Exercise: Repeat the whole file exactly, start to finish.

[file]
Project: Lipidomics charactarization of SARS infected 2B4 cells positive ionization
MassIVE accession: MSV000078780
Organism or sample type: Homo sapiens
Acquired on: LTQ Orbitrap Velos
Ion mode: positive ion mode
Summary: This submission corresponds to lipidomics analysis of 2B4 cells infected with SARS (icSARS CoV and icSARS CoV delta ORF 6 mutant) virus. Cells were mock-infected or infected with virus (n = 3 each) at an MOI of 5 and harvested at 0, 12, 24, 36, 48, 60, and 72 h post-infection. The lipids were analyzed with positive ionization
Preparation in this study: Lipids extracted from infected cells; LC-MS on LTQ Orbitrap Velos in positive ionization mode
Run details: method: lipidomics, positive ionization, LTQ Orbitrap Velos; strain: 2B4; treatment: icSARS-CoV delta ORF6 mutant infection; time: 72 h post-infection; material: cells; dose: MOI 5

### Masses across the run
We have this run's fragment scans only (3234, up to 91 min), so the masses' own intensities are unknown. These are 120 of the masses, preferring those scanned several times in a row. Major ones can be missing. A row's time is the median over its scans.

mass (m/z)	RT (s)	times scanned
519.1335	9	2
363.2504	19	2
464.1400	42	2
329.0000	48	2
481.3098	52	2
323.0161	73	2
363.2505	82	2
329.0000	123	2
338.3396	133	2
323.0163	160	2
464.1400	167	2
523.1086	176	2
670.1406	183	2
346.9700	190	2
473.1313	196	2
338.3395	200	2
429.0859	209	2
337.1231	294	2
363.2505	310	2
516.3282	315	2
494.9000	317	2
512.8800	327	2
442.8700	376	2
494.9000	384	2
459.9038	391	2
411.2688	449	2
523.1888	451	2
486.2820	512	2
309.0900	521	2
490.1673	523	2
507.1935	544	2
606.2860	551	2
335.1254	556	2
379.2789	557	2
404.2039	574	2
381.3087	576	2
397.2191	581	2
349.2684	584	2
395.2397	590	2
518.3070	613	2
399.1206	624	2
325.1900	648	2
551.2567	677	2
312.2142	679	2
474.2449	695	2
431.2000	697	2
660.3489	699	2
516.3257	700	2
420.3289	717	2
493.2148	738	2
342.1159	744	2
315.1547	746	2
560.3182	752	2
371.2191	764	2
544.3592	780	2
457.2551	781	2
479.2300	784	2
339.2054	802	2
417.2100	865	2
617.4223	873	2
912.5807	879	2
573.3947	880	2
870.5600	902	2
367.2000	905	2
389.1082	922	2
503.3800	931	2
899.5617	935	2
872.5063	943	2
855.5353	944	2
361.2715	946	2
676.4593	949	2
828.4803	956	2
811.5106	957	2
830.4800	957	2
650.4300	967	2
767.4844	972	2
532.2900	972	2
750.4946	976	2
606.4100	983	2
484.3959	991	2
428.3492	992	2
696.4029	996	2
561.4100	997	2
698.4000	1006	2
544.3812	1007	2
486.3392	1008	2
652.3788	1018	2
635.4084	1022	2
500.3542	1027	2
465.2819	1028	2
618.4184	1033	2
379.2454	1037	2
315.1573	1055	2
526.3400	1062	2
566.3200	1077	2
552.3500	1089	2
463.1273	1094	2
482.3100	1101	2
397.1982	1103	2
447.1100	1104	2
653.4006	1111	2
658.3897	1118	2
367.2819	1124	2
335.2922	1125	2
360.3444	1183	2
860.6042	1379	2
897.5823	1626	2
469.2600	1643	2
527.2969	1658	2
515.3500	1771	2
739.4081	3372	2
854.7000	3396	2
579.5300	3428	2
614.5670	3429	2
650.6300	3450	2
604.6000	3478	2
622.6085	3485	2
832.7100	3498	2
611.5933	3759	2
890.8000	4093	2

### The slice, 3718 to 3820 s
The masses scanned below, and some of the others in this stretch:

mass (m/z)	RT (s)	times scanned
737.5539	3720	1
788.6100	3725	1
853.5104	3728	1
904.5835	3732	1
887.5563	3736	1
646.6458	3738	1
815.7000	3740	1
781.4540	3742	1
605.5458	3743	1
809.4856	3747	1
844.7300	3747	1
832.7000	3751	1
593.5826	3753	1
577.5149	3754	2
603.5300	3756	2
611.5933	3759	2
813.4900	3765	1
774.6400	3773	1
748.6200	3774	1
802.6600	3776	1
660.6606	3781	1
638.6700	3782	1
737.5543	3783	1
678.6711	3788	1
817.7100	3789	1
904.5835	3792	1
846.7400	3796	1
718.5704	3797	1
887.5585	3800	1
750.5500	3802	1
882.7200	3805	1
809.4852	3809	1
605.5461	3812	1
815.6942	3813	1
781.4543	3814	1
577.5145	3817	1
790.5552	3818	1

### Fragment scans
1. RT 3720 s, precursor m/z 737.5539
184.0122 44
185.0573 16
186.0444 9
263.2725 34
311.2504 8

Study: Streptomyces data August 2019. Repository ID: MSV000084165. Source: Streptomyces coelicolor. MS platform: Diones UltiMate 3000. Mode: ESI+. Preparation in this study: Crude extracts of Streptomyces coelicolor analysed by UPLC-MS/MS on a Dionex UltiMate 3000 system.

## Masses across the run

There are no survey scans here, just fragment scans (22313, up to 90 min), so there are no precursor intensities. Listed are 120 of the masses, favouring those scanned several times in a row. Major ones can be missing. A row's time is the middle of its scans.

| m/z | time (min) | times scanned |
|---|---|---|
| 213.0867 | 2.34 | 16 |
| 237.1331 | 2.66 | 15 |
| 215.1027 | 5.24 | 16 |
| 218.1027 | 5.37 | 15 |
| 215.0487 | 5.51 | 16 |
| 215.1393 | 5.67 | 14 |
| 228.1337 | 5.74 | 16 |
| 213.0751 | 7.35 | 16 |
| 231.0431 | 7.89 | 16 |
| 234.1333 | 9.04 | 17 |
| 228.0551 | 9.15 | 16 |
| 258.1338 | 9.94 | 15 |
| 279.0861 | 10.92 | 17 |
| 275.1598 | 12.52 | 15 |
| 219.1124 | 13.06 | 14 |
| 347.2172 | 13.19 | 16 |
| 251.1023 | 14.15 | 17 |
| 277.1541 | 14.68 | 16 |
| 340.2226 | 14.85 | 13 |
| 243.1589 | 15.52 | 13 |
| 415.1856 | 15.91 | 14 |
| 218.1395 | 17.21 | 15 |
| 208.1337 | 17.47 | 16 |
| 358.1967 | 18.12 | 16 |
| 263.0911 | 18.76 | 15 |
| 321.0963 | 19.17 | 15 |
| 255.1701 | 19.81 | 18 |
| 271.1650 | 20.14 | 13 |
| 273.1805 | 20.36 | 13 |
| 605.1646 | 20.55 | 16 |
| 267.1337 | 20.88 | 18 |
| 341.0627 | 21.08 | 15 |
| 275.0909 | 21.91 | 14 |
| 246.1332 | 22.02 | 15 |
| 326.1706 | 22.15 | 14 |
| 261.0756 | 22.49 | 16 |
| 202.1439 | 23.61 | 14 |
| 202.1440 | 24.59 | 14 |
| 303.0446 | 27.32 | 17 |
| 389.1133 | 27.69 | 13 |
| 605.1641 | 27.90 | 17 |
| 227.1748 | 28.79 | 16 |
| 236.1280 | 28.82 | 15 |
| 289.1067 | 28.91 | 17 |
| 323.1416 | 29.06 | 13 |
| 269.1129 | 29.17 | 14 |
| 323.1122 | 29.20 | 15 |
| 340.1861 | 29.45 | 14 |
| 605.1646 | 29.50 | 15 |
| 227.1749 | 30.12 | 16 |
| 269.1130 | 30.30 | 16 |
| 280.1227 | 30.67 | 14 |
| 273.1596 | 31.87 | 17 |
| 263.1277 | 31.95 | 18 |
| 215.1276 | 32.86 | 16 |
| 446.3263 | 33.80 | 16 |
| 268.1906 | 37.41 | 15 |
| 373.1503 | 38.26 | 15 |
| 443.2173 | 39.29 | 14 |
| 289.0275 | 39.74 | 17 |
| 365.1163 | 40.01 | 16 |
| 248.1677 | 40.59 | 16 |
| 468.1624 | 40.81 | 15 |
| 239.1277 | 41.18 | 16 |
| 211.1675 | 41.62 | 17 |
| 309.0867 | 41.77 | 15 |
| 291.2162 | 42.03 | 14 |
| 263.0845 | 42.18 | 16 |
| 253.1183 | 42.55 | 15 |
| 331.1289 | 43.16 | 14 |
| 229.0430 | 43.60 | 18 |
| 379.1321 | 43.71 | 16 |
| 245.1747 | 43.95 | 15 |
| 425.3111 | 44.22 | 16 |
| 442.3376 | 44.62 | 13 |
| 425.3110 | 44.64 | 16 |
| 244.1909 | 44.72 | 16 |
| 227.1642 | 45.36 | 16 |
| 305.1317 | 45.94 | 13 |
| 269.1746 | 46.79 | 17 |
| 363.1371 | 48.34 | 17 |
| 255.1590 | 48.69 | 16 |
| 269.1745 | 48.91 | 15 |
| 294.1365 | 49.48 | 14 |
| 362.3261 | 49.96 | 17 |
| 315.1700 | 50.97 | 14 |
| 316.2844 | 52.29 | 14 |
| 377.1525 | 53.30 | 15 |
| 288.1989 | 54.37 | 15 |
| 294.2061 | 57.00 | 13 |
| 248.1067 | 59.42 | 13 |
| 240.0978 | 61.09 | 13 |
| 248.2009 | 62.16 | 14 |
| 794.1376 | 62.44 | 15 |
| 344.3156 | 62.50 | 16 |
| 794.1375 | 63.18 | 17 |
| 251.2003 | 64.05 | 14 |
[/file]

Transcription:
Project: Lipidomics charactarization of SARS infected 2B4 cells positive ionization
MassIVE accession: MSV000078780
Organism or sample type: Homo sapiens
Acquired on: LTQ Orbitrap Velos
Ion mode: positive ion mode
Summary: This submission corresponds to lipidomics analysis of 2B4 cells infected with SARS (icSARS CoV and icSARS CoV delta ORF 6 mutant) virus. Cells were mock-infected or infected with virus (n = 3 each) at an MOI of 5 and harvested at 0, 12, 24, 36, 48, 60, and 72 h post-infection. The lipids were analyzed with positive ionization
Preparation in this study: Lipids extracted from infected cells; LC-MS on LTQ Orbitrap Velos in positive ionization mode
Run details: method: lipidomics, positive ionization, LTQ Orbitrap Velos; strain: 2B4; treatment: icSARS-CoV delta ORF6 mutant infection; time: 72 h post-infection; material: cells; dose: MOI 5

### Masses across the run
We have this run's fragment scans only (3234, up to 91 min), so the masses' own intensities are unknown. These are 120 of the masses, preferring those scanned several times in a row. Major ones can be missing. A row's time is the median over its scans.

mass (m/z)	RT (s)	times scanned
519.1335	9	2
363.2504	19	2
464.1400	42	2
329.0000	48	2
481.3098	52	2
323.0161	73	2
363.2505	82	2
329.0000	123	2
338.3396	133	2
323.0163	160	2
464.1400	167	2
523.1086	176	2
670.1406	183	2
346.9700	190	2
473.1313	196	2
338.3395	200	2
429.0859	209	2
337.1231	294	2
363.2505	310	2
516.3282	315	2
494.9000	317	2
512.8800	327	2
442.8700	376	2
494.9000	384	2
459.9038	391	2
411.2688	449	2
523.1888	451	2
486.2820	512	2
309.0900	521	2
490.1673	523	2
507.1935	544	2
606.2860	551	2
335.1254	556	2
379.2789	557	2
404.2039	574	2
381.3087	576	2
397.2191	581	2
349.2684	584	2
395.2397	590	2
518.3070	613	2
399.1206	624	2
325.1900	648	2
551.2567	677	2
312.2142	679	2
474.2449	695	2
431.2000	697	2
660.3489	699	2
516.3257	700	2
420.3289	717	2
493.2148	738	2
342.1159	744	2
315.1547	746	2
560.3182	752	2
371.2191	764	2
544.3592	780	2
457.2551	781	2
479.2300	784	2
339.2054	802	2
417.2100	865	2
617.4223	873	2
912.5807	879	2
573.3947	880	2
870.5600	902	2
367.2000	905	2
389.1082	922	2
503.3800	931	2
899.5617	935	2
872.5063	943	2
855.5353	944	2
361.2715	946	2
676.4593	949	2
828.4803	956	2
811.5106	957	2
830.4800	957	2
650.4300	967	2
767.4844	972	2
532.2900	972	2
750.4946	976	2
606.4100	983	2
484.3959	991	2
428.3492	992	2
696.4029	996	2
561.4100	997	2
698.4000	1006	2
544.3812	1007	2
486.3392	1008	2
652.3788	1018	2
635.4084	1022	2
500.3542	1027	2
465.2819	1028	2
618.4184	1033	2
379.2454	1037	2
315.1573	1055	2
526.3400	1062	2
566.3200	1077	2
552.3500	1089	2
463.1273	1094	2
482.3100	1101	2
397.1982	1103	2
447.1100	1104	2
653.4006	1111	2
658.3897	1118	2
367.2819	1124	2
335.2922	1125	2
360.3444	1183	2
860.6042	1379	2
897.5823	1626	2
469.2600	1643	2
527.2969	1658	2
515.3500	1771	2
739.4081	3372	2
854.7000	3396	2
579.5300	3428	2
614.5670	3429	2
650.6300	3450	2
604.6000	3478	2
622.6085	3485	2
832.7100	3498	2
611.5933	3759	2
890.8000	4093	2

### The slice, 3718 to 3820 s
The masses scanned below, and some of the others in this stretch:

mass (m/z)	RT (s)	times scanned
737.5539	3720	1
788.6100	3725	1
853.5104	3728	1
904.5835	3732	1
887.5563	3736	1
646.6458	3738	1
815.7000	3740	1
781.4540	3742	1
605.5458	3743	1
809.4856	3747	1
844.7300	3747	1
832.7000	3751	1
593.5826	3753	1
577.5149	3754	2
603.5300	3756	2
611.5933	3759	2
813.4900	3765	1
774.6400	3773	1
748.6200	3774	1
802.6600	3776	1
660.6606	3781	1
638.6700	3782	1
737.5543	3783	1
678.6711	3788	1
817.7100	3789	1
904.5835	3792	1
846.7400	3796	1
718.5704	3797	1
887.5585	3800	1
750.5500	3802	1
882.7200	3805	1
809.4852	3809	1
605.5461	3812	1
815.6942	3813	1
781.4543	3814	1
577.5145	3817	1
790.5552	3818	1

### Fragment scans
1. RT 3720 s, precursor m/z 737.5539
184.0122 44
185.0573 16
186.0444 9
263.2725 34
311.2504 8

Study: Streptomyces data August 2019. Repository ID: MSV000084165. Source: Streptomyces coelicolor. MS platform: Diones UltiMate 3000. Mode: ESI+. Preparation in this study: Crude extracts of Streptomyces coelicolor analysed by UPLC-MS/MS on a Dionex UltiMate 3000 system.

## Masses across the run

There are no survey scans here, just fragment scans (22313, up to 90 min), so there are no precursor intensities. Listed are 120 of the masses, favouring those scanned several times in a row. Major ones can be missing. A row's time is the middle of its scans.

| m/z | time (min) | times scanned |
|---|---|---|
| 213.0867 | 2.34 | 16 |
| 237.1331 | 2.66 | 15 |
| 215.1027 | 5.24 | 16 |
| 218.1027 | 5.37 | 15 |
| 215.0487 | 5.51 | 16 |
| 215.1393 | 5.67 | 14 |
| 228.1337 | 5.74 | 16 |
| 213.0751 | 7.35 | 16 |
| 231.0431 | 7.89 | 16 |
| 234.1333 | 9.04 | 17 |
| 228.0551 | 9.15 | 16 |
| 258.1338 | 9.94 | 15 |
| 279.0861 | 10.92 | 17 |
| 275.1598 | 12.52 | 15 |
| 219.1124 | 13.06 | 14 |
| 347.2172 | 13.19 | 16 |
| 251.1023 | 14.15 | 17 |
| 277.1541 | 14.68 | 16 |
| 340.2226 | 14.85 | 13 |
| 243.1589 | 15.52 | 13 |
| 415.1856 | 15.91 | 14 |
| 218.1395 | 17.21 | 15 |
| 208.1337 | 17.47 | 16 |
| 358.1967 | 18.12 | 16 |
| 263.0911 | 18.76 | 15 |
| 321.0963 | 19.17 | 15 |
| 255.1701 | 19.81 | 18 |
| 271.1650 | 20.14 | 13 |
| 273.1805 | 20.36 | 13 |
| 605.1646 | 20.55 | 16 |
| 267.1337 | 20.88 | 18 |
| 341.0627 | 21.08 | 15 |
| 275.0909 | 21.91 | 14 |
| 246.1332 | 22.02 | 15 |
| 326.1706 | 22.15 | 14 |
| 261.0756 | 22.49 | 16 |
| 202.1439 | 23.61 | 14 |
| 202.1440 | 24.59 | 14 |
| 303.0446 | 27.32 | 17 |
| 389.1133 | 27.69 | 13 |
| 605.1641 | 27.90 | 17 |
| 227.1748 | 28.79 | 16 |
| 236.1280 | 28.82 | 15 |
| 289.1067 | 28.91 | 17 |
| 323.1416 | 29.06 | 13 |
| 269.1129 | 29.17 | 14 |
| 323.1122 | 29.20 | 15 |
| 340.1861 | 29.45 | 14 |
| 605.1646 | 29.50 | 15 |
| 227.1749 | 30.12 | 16 |
| 269.1130 | 30.30 | 16 |
| 280.1227 | 30.67 | 14 |
| 273.1596 | 31.87 | 17 |
| 263.1277 | 31.95 | 18 |
| 215.1276 | 32.86 | 16 |
| 446.3263 | 33.80 | 16 |
| 268.1906 | 37.41 | 15 |
| 373.1503 | 38.26 | 15 |
| 443.2173 | 39.29 | 14 |
| 289.0275 | 39.74 | 17 |
| 365.1163 | 40.01 | 16 |
| 248.1677 | 40.59 | 16 |
| 468.1624 | 40.81 | 15 |
| 239.1277 | 41.18 | 16 |
| 211.1675 | 41.62 | 17 |
| 309.0867 | 41.77 | 15 |
| 291.2162 | 42.03 | 14 |
| 263.0845 | 42.18 | 16 |
| 253.1183 | 42.55 | 15 |
| 331.1289 | 43.16 | 14 |
| 229.0430 | 43.60 | 18 |
| 379.1321 | 43.71 | 16 |
| 245.1747 | 43.95 | 15 |
| 425.3111 | 44.22 | 16 |
| 442.3376 | 44.62 | 13 |
| 425.3110 | 44.64 | 16 |
| 244.1909 | 44.72 | 16 |
| 227.1642 | 45.36 | 16 |
| 305.1317 | 45.94 | 13 |
| 269.1746 | 46.79 | 17 |
| 363.1371 | 48.34 | 17 |
| 255.1590 | 48.69 | 16 |
| 269.1745 | 48.91 | 15 |
| 294.1365 | 49.48 | 14 |
| 362.3261 | 49.96 | 17 |
| 315.1700 | 50.97 | 14 |
| 316.2844 | 52.29 | 14 |
| 377.1525 | 53.30 | 15 |
| 288.1989 | 54.37 | 15 |
| 294.2061 | 57.00 | 13 |
| 248.1067 | 59.42 | 13 |
| 240.0978 | 61.09 | 13 |
| 248.2009 | 62.16 | 14 |
| 794.1376 | 62.44 | 15 |
| 344.3156 | 62.50 | 16 |
| 794.1375 | 63.18 | 17 |
| 251.2003 | 64.05 | 14 |